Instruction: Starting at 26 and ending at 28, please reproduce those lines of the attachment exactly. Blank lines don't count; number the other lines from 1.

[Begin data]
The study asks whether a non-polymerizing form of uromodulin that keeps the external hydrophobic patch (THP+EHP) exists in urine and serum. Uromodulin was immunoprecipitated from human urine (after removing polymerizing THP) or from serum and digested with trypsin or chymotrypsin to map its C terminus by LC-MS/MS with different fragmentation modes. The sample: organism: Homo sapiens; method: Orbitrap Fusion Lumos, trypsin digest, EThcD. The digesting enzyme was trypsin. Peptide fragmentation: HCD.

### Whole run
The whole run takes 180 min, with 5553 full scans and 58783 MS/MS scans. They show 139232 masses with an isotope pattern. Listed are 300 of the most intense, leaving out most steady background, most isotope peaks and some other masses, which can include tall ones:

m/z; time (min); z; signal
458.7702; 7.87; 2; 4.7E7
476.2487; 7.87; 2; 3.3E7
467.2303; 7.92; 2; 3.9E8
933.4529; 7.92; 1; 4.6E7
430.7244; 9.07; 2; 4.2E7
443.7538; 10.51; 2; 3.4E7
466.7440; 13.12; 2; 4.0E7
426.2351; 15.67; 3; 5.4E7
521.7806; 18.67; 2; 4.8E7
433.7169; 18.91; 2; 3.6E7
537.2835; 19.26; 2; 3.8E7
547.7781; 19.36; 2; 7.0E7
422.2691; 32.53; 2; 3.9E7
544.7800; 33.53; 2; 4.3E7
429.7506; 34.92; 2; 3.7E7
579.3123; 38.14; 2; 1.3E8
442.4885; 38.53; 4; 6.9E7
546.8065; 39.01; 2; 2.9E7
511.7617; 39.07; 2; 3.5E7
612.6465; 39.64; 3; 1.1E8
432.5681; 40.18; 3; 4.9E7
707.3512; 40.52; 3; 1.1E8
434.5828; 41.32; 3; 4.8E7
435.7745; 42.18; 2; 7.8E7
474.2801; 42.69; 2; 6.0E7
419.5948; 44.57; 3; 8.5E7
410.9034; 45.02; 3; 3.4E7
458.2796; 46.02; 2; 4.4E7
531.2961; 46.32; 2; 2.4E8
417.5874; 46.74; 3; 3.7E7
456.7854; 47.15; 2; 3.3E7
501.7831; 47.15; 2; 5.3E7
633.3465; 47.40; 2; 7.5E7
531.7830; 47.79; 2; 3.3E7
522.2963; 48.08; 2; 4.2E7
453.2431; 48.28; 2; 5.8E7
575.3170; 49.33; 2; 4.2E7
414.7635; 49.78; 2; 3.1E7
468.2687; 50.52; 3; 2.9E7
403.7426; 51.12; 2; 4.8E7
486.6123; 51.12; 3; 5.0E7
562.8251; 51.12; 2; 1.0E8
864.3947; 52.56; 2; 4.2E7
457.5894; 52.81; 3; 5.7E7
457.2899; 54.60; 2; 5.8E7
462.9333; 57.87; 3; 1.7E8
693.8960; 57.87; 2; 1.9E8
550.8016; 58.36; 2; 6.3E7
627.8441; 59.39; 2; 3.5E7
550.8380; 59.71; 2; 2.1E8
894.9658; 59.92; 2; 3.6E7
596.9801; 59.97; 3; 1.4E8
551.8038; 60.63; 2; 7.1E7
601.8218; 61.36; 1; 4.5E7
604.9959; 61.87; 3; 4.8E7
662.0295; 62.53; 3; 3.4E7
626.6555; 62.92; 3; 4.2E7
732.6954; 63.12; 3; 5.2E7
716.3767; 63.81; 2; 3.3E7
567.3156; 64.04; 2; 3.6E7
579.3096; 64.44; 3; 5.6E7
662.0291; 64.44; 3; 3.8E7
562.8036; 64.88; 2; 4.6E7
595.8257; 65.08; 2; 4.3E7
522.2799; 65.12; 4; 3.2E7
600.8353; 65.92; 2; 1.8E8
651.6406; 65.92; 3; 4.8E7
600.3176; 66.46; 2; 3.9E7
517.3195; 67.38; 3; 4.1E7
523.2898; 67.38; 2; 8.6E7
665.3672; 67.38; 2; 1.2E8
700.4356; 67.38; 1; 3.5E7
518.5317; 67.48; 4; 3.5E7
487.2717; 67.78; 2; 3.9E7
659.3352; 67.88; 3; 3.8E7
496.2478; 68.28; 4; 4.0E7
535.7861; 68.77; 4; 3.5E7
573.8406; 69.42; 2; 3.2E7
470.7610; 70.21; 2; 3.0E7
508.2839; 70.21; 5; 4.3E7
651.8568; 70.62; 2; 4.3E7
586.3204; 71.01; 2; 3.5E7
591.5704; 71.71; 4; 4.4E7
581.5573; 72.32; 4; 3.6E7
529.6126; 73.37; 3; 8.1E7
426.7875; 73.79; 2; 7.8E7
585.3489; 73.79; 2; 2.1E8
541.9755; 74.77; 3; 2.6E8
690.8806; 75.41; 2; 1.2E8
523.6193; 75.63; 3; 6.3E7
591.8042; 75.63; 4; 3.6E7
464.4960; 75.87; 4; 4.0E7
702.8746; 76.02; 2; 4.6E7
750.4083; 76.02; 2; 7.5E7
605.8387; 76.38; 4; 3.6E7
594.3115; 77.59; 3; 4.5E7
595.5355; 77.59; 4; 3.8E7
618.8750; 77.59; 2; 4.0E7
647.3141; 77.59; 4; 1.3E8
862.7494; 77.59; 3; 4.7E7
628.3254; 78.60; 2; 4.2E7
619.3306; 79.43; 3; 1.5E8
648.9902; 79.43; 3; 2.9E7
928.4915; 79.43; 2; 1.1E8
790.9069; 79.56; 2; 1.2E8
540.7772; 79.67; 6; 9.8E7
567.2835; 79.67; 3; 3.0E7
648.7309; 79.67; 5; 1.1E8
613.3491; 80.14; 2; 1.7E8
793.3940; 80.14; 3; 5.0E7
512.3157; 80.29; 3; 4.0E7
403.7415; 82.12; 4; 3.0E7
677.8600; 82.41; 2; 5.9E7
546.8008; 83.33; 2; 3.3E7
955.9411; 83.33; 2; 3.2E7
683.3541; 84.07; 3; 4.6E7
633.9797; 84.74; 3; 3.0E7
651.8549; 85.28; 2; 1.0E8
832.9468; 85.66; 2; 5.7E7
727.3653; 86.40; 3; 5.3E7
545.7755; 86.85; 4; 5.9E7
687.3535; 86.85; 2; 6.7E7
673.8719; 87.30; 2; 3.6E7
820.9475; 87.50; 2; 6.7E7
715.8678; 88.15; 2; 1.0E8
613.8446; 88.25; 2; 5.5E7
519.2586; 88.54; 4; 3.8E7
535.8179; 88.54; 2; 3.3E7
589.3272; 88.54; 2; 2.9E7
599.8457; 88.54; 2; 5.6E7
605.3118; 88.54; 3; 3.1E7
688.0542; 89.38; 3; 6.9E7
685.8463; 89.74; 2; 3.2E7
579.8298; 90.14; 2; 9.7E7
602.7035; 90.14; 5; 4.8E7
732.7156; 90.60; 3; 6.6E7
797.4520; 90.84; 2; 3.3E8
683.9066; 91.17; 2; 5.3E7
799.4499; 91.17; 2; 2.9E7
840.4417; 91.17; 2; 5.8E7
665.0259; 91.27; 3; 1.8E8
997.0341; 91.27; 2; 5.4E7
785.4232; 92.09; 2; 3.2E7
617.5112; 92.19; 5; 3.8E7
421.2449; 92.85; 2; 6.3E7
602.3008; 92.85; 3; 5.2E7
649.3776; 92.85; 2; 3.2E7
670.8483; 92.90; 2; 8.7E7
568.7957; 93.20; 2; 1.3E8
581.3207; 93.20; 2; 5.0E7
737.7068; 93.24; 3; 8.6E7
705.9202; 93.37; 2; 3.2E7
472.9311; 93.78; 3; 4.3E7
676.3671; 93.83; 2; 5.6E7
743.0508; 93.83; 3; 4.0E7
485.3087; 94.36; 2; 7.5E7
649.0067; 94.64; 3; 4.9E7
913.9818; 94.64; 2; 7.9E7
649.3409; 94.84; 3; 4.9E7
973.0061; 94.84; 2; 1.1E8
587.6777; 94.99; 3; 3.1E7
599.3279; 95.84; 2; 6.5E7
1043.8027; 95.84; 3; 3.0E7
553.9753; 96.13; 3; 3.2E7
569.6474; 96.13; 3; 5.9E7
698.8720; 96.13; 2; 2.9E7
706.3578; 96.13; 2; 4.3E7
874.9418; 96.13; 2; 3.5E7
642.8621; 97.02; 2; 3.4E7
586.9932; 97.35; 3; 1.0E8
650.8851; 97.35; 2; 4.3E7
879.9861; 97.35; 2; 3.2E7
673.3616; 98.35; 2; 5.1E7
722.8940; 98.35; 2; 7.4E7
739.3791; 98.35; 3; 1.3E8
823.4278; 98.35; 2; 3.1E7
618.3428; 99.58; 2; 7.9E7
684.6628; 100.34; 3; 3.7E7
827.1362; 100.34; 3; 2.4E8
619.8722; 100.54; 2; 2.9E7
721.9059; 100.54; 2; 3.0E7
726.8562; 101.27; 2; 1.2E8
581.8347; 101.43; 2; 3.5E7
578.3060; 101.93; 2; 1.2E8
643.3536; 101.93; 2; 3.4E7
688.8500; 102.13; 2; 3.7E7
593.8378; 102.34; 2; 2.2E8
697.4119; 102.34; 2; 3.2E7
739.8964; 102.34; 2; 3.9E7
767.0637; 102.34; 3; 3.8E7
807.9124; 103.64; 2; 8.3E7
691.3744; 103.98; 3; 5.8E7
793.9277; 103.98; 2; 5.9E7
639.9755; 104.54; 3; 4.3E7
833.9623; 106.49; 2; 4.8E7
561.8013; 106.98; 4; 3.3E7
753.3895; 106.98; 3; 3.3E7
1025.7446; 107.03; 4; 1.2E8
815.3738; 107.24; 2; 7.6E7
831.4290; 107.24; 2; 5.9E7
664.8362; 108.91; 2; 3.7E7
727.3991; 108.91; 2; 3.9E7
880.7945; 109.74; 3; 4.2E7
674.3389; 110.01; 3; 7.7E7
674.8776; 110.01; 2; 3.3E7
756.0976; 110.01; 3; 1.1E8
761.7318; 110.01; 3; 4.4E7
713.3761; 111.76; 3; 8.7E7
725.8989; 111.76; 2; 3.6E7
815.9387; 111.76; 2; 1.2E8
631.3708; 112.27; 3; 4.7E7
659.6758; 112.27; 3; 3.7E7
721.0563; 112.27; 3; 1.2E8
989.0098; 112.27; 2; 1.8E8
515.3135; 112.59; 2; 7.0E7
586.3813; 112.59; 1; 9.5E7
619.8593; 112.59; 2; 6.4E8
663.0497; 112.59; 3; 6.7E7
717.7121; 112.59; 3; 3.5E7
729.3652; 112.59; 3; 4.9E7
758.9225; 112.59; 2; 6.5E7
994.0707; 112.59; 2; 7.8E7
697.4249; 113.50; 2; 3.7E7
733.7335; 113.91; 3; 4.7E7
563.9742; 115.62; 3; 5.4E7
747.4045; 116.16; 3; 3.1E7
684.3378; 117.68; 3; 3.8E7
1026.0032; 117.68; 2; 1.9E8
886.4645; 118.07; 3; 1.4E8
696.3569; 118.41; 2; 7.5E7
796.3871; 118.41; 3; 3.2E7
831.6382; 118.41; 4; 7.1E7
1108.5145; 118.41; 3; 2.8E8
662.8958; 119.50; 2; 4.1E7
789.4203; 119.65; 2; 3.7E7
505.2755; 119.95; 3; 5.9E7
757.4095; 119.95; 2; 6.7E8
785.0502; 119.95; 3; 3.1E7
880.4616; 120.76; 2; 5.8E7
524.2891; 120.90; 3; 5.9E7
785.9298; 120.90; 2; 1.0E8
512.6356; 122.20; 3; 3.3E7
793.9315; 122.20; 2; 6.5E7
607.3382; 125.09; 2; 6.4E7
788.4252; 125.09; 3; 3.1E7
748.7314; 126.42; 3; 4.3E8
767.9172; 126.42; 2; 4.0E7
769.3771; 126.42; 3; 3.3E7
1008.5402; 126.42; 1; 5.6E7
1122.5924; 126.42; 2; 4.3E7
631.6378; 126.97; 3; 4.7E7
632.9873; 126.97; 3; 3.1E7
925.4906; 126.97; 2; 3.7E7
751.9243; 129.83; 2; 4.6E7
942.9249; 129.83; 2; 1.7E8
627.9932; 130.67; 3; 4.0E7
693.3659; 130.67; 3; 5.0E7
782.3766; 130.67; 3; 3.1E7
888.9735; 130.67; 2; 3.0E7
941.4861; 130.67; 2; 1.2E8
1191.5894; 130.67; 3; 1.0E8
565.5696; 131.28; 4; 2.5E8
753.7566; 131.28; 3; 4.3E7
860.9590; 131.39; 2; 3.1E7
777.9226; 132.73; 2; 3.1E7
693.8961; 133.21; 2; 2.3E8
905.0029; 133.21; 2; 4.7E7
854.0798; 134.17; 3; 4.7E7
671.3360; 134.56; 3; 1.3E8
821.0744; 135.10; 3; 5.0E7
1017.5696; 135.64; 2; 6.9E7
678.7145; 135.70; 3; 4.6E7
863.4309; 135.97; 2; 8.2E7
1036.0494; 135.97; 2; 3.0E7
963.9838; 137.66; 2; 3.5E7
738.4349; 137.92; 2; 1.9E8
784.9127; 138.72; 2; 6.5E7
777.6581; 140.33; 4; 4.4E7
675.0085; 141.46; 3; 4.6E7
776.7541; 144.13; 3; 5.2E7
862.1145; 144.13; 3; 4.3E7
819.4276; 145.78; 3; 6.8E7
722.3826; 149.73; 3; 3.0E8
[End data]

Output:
707.3512; 40.52; 3; 1.1E8
434.5828; 41.32; 3; 4.8E7
435.7745; 42.18; 2; 7.8E7